|Publication number||US4632871 A|
|Application number||US 06/580,600|
|Publication date||Dec 30, 1986|
|Filing date||Feb 16, 1984|
|Priority date||Feb 16, 1984|
|Also published as||DE3576003D1, EP0153096A2, EP0153096A3, EP0153096B1|
|Publication number||06580600, 580600, US 4632871 A, US 4632871A, US-A-4632871, US4632871 A, US4632871A|
|Inventors||Marcos Karnezos, Howard H. Nakanos, Armand P. Neukermans|
|Original Assignee||Varian Associates, Inc.|
|Export Citation||BiBTeX, EndNote, RefMan|
|Patent Citations (9), Non-Patent Citations (2), Referenced by (11), Classifications (6), Legal Events (7)|
|External Links: USPTO, USPTO Assignment, Espacenet|
This invention relates to a method of making X-ray masks, and to the articles produced therefrom.
The standard method of making X-ray masks involves depositing an inorganic layer on a double polished silicon wafer. This wafer is then bonded to a Pyrex support ring using an epoxy or other adhesive. The silicon wafer is then etched through a hole in the Pyrex plate, leaving a free standing X-ray mask.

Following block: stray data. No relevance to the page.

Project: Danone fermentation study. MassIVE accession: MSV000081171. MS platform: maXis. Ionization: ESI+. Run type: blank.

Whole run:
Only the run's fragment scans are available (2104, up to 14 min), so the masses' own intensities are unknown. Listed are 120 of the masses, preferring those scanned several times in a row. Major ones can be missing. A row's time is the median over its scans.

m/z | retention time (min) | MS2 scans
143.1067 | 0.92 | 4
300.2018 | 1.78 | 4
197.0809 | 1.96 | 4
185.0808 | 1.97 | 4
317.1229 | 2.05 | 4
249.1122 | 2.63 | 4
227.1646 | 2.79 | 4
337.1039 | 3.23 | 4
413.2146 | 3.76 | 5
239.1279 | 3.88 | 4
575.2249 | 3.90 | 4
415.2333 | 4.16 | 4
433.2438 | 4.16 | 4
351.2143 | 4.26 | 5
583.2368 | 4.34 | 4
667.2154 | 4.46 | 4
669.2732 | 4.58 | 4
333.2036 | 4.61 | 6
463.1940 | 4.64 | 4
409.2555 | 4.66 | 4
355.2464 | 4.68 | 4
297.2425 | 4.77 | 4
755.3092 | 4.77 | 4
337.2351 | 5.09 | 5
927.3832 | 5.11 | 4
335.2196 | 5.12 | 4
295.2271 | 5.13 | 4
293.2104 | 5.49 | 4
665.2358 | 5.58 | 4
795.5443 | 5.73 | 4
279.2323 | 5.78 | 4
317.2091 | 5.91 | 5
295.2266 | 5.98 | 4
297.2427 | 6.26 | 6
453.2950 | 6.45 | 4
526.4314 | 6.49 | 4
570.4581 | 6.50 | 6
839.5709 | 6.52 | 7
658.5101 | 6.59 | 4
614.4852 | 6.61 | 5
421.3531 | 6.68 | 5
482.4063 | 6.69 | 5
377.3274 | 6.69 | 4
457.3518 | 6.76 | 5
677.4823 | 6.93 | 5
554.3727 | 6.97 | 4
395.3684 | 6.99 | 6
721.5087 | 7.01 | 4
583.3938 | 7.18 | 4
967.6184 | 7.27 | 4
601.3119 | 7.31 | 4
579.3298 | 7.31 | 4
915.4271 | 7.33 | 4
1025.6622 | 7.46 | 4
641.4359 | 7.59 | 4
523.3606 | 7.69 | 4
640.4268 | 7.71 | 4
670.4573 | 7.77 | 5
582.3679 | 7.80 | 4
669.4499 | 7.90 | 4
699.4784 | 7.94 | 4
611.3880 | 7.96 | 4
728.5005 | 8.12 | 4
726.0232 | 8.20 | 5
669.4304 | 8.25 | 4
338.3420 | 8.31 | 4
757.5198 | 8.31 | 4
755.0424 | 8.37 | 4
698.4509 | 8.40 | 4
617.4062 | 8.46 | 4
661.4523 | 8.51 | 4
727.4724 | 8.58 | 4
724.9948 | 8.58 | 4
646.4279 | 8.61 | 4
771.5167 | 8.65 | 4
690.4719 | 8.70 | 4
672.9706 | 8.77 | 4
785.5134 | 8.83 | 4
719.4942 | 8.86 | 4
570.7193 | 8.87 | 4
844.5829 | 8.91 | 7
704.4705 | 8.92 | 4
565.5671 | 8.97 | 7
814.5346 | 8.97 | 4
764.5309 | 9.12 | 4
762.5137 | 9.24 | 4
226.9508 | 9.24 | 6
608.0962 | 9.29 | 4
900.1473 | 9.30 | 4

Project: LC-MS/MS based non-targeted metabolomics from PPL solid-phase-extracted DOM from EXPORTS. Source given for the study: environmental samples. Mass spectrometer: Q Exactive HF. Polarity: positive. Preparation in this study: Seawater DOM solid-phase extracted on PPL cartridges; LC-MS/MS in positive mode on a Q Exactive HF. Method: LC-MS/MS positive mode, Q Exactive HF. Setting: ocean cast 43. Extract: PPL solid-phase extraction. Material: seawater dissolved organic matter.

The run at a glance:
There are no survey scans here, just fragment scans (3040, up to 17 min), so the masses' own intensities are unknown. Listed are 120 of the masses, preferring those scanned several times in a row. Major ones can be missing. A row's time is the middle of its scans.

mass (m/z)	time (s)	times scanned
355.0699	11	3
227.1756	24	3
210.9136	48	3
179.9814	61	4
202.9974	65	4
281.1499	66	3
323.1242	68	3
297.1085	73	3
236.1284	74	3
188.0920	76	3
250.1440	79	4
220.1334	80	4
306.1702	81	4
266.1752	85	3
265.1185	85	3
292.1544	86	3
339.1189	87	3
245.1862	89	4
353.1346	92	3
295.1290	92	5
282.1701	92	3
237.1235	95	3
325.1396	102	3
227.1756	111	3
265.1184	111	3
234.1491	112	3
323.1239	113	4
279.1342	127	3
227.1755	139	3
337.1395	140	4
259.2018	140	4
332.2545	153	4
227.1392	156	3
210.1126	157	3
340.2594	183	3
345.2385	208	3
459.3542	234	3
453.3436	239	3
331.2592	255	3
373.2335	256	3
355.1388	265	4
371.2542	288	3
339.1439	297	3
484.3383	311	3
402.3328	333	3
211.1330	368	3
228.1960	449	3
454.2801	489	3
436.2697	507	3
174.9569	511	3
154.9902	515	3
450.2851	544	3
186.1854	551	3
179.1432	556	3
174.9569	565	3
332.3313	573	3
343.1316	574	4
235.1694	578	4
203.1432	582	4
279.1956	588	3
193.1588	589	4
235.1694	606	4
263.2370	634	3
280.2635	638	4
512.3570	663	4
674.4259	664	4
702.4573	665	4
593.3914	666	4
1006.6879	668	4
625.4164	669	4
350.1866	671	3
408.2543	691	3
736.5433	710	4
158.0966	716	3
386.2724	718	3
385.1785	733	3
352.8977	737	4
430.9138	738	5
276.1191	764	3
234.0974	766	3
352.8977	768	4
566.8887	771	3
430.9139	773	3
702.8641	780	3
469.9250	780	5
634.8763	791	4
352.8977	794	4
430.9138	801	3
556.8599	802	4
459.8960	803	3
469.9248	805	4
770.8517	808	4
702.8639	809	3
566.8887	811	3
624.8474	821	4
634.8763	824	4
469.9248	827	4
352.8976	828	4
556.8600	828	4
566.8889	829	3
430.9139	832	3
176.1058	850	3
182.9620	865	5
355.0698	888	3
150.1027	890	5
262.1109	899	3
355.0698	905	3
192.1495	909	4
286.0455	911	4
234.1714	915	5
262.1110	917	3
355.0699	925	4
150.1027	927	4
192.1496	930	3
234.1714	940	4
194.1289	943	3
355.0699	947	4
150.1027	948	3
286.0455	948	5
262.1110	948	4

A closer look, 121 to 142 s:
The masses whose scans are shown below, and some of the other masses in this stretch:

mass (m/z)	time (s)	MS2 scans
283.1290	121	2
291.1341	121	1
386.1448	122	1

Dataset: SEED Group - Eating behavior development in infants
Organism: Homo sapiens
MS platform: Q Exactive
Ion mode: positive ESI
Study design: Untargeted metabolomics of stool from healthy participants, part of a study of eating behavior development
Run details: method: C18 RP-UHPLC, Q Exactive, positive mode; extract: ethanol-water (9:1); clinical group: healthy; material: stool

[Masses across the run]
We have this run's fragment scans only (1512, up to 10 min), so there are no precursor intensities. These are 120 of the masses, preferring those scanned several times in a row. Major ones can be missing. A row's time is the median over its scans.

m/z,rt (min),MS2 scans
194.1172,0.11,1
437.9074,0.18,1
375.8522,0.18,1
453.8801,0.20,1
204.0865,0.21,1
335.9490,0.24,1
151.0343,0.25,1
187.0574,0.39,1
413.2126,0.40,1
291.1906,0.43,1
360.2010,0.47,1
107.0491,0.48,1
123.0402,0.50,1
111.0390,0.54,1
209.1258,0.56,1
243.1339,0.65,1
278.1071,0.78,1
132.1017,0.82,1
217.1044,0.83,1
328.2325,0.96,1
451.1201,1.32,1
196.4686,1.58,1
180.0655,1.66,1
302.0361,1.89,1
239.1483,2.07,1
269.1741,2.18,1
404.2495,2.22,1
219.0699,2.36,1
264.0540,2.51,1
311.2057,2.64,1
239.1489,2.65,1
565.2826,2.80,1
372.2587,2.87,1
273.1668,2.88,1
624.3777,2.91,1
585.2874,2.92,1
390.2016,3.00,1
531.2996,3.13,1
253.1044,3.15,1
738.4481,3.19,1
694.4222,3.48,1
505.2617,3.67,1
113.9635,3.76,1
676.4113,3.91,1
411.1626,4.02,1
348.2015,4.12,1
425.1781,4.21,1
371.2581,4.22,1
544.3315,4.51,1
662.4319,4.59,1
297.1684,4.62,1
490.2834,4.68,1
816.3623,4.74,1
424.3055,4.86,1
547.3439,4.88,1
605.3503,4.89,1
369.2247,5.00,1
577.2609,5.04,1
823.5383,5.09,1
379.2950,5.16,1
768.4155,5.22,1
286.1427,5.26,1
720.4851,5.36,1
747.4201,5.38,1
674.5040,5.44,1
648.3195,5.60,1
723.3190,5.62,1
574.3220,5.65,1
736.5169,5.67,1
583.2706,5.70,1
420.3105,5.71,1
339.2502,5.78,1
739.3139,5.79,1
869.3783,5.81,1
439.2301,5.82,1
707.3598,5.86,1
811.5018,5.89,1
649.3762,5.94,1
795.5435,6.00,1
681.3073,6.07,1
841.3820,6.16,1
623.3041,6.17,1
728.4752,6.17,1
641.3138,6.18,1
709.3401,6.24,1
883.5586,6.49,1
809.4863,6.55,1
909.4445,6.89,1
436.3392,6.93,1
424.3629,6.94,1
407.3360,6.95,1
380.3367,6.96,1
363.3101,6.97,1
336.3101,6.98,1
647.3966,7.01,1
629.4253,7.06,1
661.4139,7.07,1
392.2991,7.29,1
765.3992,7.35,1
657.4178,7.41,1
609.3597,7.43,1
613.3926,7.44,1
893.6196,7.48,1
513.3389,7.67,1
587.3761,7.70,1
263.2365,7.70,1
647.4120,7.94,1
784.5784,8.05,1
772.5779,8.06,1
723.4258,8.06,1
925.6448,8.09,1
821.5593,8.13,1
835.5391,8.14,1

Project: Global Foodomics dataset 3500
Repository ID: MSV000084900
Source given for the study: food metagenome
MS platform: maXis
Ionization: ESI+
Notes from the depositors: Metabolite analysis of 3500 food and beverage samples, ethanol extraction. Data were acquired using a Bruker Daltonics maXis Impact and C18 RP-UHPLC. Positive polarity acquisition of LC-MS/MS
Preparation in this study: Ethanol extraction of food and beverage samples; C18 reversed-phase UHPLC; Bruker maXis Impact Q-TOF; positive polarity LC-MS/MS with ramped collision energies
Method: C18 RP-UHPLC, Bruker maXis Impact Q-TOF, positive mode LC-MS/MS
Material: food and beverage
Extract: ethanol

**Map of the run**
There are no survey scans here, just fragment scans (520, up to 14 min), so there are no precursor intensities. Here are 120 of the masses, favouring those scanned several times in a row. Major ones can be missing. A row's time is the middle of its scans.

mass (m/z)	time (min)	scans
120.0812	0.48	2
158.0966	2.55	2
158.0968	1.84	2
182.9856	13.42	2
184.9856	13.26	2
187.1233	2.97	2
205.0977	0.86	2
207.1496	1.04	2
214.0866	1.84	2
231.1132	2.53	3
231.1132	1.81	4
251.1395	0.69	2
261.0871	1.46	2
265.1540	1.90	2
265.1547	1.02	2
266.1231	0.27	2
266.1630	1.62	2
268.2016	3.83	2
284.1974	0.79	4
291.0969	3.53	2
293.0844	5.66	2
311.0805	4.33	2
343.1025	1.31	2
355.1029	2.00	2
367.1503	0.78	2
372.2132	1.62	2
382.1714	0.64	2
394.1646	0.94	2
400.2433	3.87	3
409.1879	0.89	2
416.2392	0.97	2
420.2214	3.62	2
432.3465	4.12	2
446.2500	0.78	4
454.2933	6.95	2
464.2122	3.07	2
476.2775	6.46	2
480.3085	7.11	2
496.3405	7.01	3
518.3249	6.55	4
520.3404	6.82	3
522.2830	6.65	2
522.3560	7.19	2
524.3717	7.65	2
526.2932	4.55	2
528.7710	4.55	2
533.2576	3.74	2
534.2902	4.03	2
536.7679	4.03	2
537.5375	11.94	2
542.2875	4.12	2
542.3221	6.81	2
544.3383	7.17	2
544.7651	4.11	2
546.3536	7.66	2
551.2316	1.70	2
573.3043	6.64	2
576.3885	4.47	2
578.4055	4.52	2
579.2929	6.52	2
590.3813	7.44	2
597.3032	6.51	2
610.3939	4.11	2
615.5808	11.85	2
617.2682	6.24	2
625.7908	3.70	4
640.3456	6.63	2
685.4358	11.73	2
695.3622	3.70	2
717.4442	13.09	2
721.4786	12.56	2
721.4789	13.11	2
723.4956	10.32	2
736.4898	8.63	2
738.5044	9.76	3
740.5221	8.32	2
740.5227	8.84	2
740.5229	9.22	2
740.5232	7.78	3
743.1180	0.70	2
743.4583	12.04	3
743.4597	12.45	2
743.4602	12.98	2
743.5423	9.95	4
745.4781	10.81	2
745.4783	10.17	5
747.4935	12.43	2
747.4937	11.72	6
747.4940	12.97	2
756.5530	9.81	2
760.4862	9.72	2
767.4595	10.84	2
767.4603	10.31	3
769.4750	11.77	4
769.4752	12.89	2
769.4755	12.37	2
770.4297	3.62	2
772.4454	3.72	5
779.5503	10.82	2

One of the drawbacks of the above method is that the difficulty of obtaining a glue layer of uniform thickness causes uncontrollable changes in the gap between the mask and the silicon wafer.
In accordance with the illustrated preferred embodiment, the present invention uses anodic bonding in the fabrication of X-ray mask structures. Unlike the mask structures of the prior art (which use glue), the method used in the making of this mask eliminates the glue thus removing one of the variables which causes undesirable non-uniform variation of mask thickness. With this method substantial improvements in mask flatness are obtained. Although anodic bonding per se is not new, it is believed that it has not been applied heretofore to the making of X-ray masks.
FIG. 1A shows the structure of the preferred embodiment of a layered structure for use in an X-ray mask pellicle.
FIG. 1B shows the structure as illustrated in FIG. 1A after subsequent processing steps.